Despite all these wonderful trees, it didn't dawn on me until visiting Allmendinger Park (number 45 on my list), that every other park I'd visited so far had trees on the periphery of the park only, with the playgrounds out in the open. I really like how Allmendinger has trees throughout the park itself. A shaded picnic table or bench is just such a relaxing place!

On the other hand, a few parks are essentially small areas of lawn. The quintessential "corner lot" park was Redwood, which for years consisted of a park sign and lawn on a corner lot in a residential area. When I visited the site, I was surprised to see that a bench, circular sidewalk, an island of trees, and a trash can had been added.

Another park that's a triangle of grass is George Washington, but it also has an enormous rock that college students have painted (over and over and over again) for decades. In fact, I didn't realize the park was called anything other than The Rock. I got this shot of the bottom of the rock, where paint has dripped, over and over again for years and years, so much so that the drips look (and feel) like metal or an extension of the very rock itself.

There are a few other corner-lot type parks, primarily in student areas near the University, and many of them had a bit of litter in them (papers, food wrappers, etc.) I assume they will be cleaned up in spring.

Other parks aren't obvious or easy to access, and are marked ("no improvements") on the city's list. Mill Creek is one such park, which you wouldn't even know is a park if you weren't doing this project! It doesn't have a sign and is essentially a small triangular nature area, heavily populated with invasive buckthorn shrubs. Mallets Creek flows through the middle of the little area, which you can see from two different apartment complexes. The drop-off from the edge of the road (where I took the photo) makes it difficult to enter from that end, and while you can wander in from the other end (the flat area in the photo), it's very dense and difficult to traverse.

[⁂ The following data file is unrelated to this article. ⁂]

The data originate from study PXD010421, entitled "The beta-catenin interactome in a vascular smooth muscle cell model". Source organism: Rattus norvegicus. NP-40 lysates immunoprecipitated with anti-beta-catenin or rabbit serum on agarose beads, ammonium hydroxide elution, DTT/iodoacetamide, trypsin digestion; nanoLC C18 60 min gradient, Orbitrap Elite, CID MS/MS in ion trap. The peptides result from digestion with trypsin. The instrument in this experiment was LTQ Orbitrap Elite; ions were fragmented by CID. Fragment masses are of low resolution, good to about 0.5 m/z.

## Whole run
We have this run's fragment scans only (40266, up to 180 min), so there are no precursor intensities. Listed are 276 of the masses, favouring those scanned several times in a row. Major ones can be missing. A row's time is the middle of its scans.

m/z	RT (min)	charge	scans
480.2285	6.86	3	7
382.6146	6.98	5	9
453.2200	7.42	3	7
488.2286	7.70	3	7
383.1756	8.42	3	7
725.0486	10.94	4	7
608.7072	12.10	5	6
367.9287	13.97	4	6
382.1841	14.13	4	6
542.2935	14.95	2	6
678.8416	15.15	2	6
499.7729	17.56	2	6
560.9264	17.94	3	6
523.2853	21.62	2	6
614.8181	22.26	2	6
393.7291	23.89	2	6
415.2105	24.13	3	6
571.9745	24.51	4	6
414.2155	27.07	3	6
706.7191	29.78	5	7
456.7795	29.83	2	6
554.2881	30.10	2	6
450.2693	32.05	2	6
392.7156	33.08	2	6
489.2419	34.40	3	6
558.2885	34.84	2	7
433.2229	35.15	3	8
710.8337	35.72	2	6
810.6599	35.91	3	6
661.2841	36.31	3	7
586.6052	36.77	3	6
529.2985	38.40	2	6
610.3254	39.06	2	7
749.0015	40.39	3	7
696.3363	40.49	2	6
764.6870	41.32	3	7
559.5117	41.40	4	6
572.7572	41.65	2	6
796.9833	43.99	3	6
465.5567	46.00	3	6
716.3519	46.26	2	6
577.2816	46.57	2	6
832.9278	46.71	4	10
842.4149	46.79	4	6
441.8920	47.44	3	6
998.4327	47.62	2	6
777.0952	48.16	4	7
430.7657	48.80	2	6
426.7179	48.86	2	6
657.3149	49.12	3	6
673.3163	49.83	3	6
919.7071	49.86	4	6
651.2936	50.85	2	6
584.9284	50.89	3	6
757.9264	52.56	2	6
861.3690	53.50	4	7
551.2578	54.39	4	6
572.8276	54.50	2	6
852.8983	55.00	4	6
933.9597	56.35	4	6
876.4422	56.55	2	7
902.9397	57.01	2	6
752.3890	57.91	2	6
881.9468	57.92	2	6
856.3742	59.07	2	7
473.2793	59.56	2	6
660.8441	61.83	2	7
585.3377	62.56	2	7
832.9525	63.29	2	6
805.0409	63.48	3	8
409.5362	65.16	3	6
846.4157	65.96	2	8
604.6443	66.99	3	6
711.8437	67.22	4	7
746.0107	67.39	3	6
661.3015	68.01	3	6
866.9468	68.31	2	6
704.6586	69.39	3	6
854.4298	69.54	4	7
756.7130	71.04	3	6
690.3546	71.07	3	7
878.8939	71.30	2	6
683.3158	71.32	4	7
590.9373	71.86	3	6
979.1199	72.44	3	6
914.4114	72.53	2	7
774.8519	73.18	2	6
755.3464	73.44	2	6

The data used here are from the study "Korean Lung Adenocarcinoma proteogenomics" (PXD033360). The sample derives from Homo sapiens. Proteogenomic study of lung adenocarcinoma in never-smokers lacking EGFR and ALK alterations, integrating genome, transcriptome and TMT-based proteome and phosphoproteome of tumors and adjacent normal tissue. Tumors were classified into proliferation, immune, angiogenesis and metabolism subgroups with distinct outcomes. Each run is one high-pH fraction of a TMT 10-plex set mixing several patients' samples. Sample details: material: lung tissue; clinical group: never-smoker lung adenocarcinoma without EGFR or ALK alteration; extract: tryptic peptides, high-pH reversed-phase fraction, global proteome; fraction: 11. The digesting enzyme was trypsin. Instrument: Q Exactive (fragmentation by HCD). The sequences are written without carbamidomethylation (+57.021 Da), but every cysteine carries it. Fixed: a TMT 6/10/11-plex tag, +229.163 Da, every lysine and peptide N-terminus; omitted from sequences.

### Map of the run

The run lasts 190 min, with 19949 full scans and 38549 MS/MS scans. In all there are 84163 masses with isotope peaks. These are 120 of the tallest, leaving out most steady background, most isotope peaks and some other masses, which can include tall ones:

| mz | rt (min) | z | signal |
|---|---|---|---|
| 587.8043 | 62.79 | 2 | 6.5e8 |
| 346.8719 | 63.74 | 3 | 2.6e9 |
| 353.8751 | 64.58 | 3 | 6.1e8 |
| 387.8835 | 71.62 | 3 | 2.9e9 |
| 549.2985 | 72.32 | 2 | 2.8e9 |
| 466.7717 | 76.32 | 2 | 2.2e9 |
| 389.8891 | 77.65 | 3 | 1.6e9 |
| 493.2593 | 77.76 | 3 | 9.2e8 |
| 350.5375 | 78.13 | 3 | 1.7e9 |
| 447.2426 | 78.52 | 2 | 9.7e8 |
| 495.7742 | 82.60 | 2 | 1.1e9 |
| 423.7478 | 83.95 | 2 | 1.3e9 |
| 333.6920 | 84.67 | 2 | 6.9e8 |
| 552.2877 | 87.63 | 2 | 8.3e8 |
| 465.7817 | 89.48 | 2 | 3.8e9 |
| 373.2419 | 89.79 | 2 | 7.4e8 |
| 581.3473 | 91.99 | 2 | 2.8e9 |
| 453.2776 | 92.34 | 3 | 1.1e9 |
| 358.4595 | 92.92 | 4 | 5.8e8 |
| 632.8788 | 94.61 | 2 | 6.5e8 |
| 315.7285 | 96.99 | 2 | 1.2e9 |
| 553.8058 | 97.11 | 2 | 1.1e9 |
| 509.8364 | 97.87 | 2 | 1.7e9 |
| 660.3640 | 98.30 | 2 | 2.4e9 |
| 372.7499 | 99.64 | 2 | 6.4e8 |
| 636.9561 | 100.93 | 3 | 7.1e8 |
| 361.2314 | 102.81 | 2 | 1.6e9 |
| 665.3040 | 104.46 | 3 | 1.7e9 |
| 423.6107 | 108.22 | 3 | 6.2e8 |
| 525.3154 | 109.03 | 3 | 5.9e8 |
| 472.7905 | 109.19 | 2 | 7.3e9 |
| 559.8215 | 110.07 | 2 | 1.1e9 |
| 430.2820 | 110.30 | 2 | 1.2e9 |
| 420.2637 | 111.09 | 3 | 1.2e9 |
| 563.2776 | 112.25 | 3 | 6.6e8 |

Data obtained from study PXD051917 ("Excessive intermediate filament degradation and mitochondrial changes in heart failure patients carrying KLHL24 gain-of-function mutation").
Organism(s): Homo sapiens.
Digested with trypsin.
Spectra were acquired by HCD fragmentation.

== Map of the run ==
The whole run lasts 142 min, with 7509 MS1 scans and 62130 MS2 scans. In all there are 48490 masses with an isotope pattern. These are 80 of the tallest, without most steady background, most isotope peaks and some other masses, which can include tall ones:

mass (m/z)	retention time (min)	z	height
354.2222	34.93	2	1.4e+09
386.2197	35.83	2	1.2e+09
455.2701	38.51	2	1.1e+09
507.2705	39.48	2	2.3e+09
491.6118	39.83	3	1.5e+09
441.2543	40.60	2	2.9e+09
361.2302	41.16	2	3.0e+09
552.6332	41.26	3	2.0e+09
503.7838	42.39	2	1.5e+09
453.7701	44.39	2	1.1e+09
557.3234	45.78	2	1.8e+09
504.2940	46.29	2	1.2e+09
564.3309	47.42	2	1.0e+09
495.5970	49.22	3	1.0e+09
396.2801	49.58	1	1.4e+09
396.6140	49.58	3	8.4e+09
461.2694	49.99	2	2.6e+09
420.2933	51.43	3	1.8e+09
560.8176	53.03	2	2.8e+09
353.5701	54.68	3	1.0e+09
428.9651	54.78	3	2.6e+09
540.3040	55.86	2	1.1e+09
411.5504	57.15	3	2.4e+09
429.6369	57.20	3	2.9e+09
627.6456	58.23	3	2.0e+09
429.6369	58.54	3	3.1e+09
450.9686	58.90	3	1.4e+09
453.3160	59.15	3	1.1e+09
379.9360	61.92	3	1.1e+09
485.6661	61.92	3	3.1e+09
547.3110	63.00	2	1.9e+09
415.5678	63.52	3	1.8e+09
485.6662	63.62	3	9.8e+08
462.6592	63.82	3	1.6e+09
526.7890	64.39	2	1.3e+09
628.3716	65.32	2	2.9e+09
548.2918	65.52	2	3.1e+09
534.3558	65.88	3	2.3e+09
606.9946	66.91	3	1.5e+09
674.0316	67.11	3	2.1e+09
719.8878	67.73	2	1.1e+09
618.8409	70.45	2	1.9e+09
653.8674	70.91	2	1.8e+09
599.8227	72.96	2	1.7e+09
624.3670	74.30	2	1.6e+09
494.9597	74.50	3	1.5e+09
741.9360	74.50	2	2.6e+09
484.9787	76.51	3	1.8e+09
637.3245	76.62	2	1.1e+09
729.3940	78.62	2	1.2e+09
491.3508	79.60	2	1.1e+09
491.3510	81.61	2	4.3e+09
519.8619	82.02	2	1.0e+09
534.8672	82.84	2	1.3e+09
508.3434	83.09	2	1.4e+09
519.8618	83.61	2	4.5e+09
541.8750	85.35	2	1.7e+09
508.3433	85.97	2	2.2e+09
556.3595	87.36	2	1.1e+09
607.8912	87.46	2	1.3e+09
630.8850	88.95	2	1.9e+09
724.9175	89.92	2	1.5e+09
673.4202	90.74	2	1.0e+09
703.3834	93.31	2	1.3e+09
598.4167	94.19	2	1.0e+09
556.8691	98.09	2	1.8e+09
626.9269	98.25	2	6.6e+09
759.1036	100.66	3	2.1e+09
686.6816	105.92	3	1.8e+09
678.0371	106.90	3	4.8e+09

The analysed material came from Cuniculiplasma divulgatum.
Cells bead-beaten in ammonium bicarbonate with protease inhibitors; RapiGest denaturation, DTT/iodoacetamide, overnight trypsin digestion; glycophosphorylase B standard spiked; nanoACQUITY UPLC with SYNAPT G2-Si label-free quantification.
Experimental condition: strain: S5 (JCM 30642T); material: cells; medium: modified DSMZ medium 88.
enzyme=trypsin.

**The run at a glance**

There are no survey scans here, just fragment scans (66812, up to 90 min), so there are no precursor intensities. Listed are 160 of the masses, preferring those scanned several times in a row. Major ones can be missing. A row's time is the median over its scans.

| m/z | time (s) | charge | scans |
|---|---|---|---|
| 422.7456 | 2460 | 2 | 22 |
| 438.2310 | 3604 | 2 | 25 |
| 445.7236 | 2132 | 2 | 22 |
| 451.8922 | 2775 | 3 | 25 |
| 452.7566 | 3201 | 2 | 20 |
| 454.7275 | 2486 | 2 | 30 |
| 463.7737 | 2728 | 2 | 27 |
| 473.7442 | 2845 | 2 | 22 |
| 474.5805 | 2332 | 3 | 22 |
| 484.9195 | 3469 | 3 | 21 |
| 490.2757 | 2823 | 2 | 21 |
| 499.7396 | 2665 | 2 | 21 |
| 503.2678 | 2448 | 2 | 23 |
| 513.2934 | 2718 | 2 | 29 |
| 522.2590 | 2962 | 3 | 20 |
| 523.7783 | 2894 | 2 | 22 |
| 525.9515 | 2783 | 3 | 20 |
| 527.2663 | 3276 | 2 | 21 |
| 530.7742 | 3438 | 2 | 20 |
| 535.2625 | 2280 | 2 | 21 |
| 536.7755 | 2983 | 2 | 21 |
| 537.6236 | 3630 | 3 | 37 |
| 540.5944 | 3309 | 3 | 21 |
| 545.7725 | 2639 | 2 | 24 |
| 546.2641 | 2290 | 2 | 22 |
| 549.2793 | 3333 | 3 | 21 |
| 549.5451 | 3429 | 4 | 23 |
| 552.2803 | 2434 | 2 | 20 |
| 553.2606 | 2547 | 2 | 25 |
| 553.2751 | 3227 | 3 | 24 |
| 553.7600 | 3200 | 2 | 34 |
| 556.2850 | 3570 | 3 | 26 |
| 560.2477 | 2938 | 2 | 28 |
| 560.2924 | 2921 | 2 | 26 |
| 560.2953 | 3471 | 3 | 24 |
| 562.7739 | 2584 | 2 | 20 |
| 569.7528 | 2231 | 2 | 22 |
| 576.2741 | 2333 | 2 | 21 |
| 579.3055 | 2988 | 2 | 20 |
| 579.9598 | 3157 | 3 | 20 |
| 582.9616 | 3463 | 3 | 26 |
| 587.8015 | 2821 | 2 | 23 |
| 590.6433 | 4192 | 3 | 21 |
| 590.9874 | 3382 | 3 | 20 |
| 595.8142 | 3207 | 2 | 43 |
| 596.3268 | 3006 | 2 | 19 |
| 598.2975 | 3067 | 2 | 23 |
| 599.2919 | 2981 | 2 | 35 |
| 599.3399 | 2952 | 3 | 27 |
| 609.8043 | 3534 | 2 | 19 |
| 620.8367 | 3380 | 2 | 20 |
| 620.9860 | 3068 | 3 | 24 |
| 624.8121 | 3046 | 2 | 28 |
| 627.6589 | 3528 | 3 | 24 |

Malletts Creek nature area is another such example. It runs behind an apartment complex and isn't really accessible due to the dense trees and invasive shrubs. I did see a lot of native trees along the perimeter as well, though, plus several dead ash trees that had been cut down, but left on the site. They died due to being invaded by emerald ash borer (EAB), a shiny green insect that lays its eggs on the ash bark. The larvae tunnel into the inner bark and feed on it, creating the serpentine trails you see in the photo (the outer bark has been removed). The adults chew their way out, leaving D-shaped exit holes. By the time you notice any symptoms (die back of leaves at very top of tree, vertical splits in the bark, and dense sprouting of new shoots around the base of the tree), the beetles have already eaten too much of the tree to save it. There are soil and trunk injections that can save the tree, if administered regularly and before infection starts. EAB was first discovered in Wayne County (which borders on Washtenaw, my county) in 2002. We have lost pretty much all (over ten million) of our mature ashes in southeastern Michigan, but young ones are still growing as their bark isn't wide enough to provide nourishment for the beetles. EAB has also spread in Illinois, Indiana, Maryland, Ohio, Pennsylvania, and Wisconsin. Don't move firewood!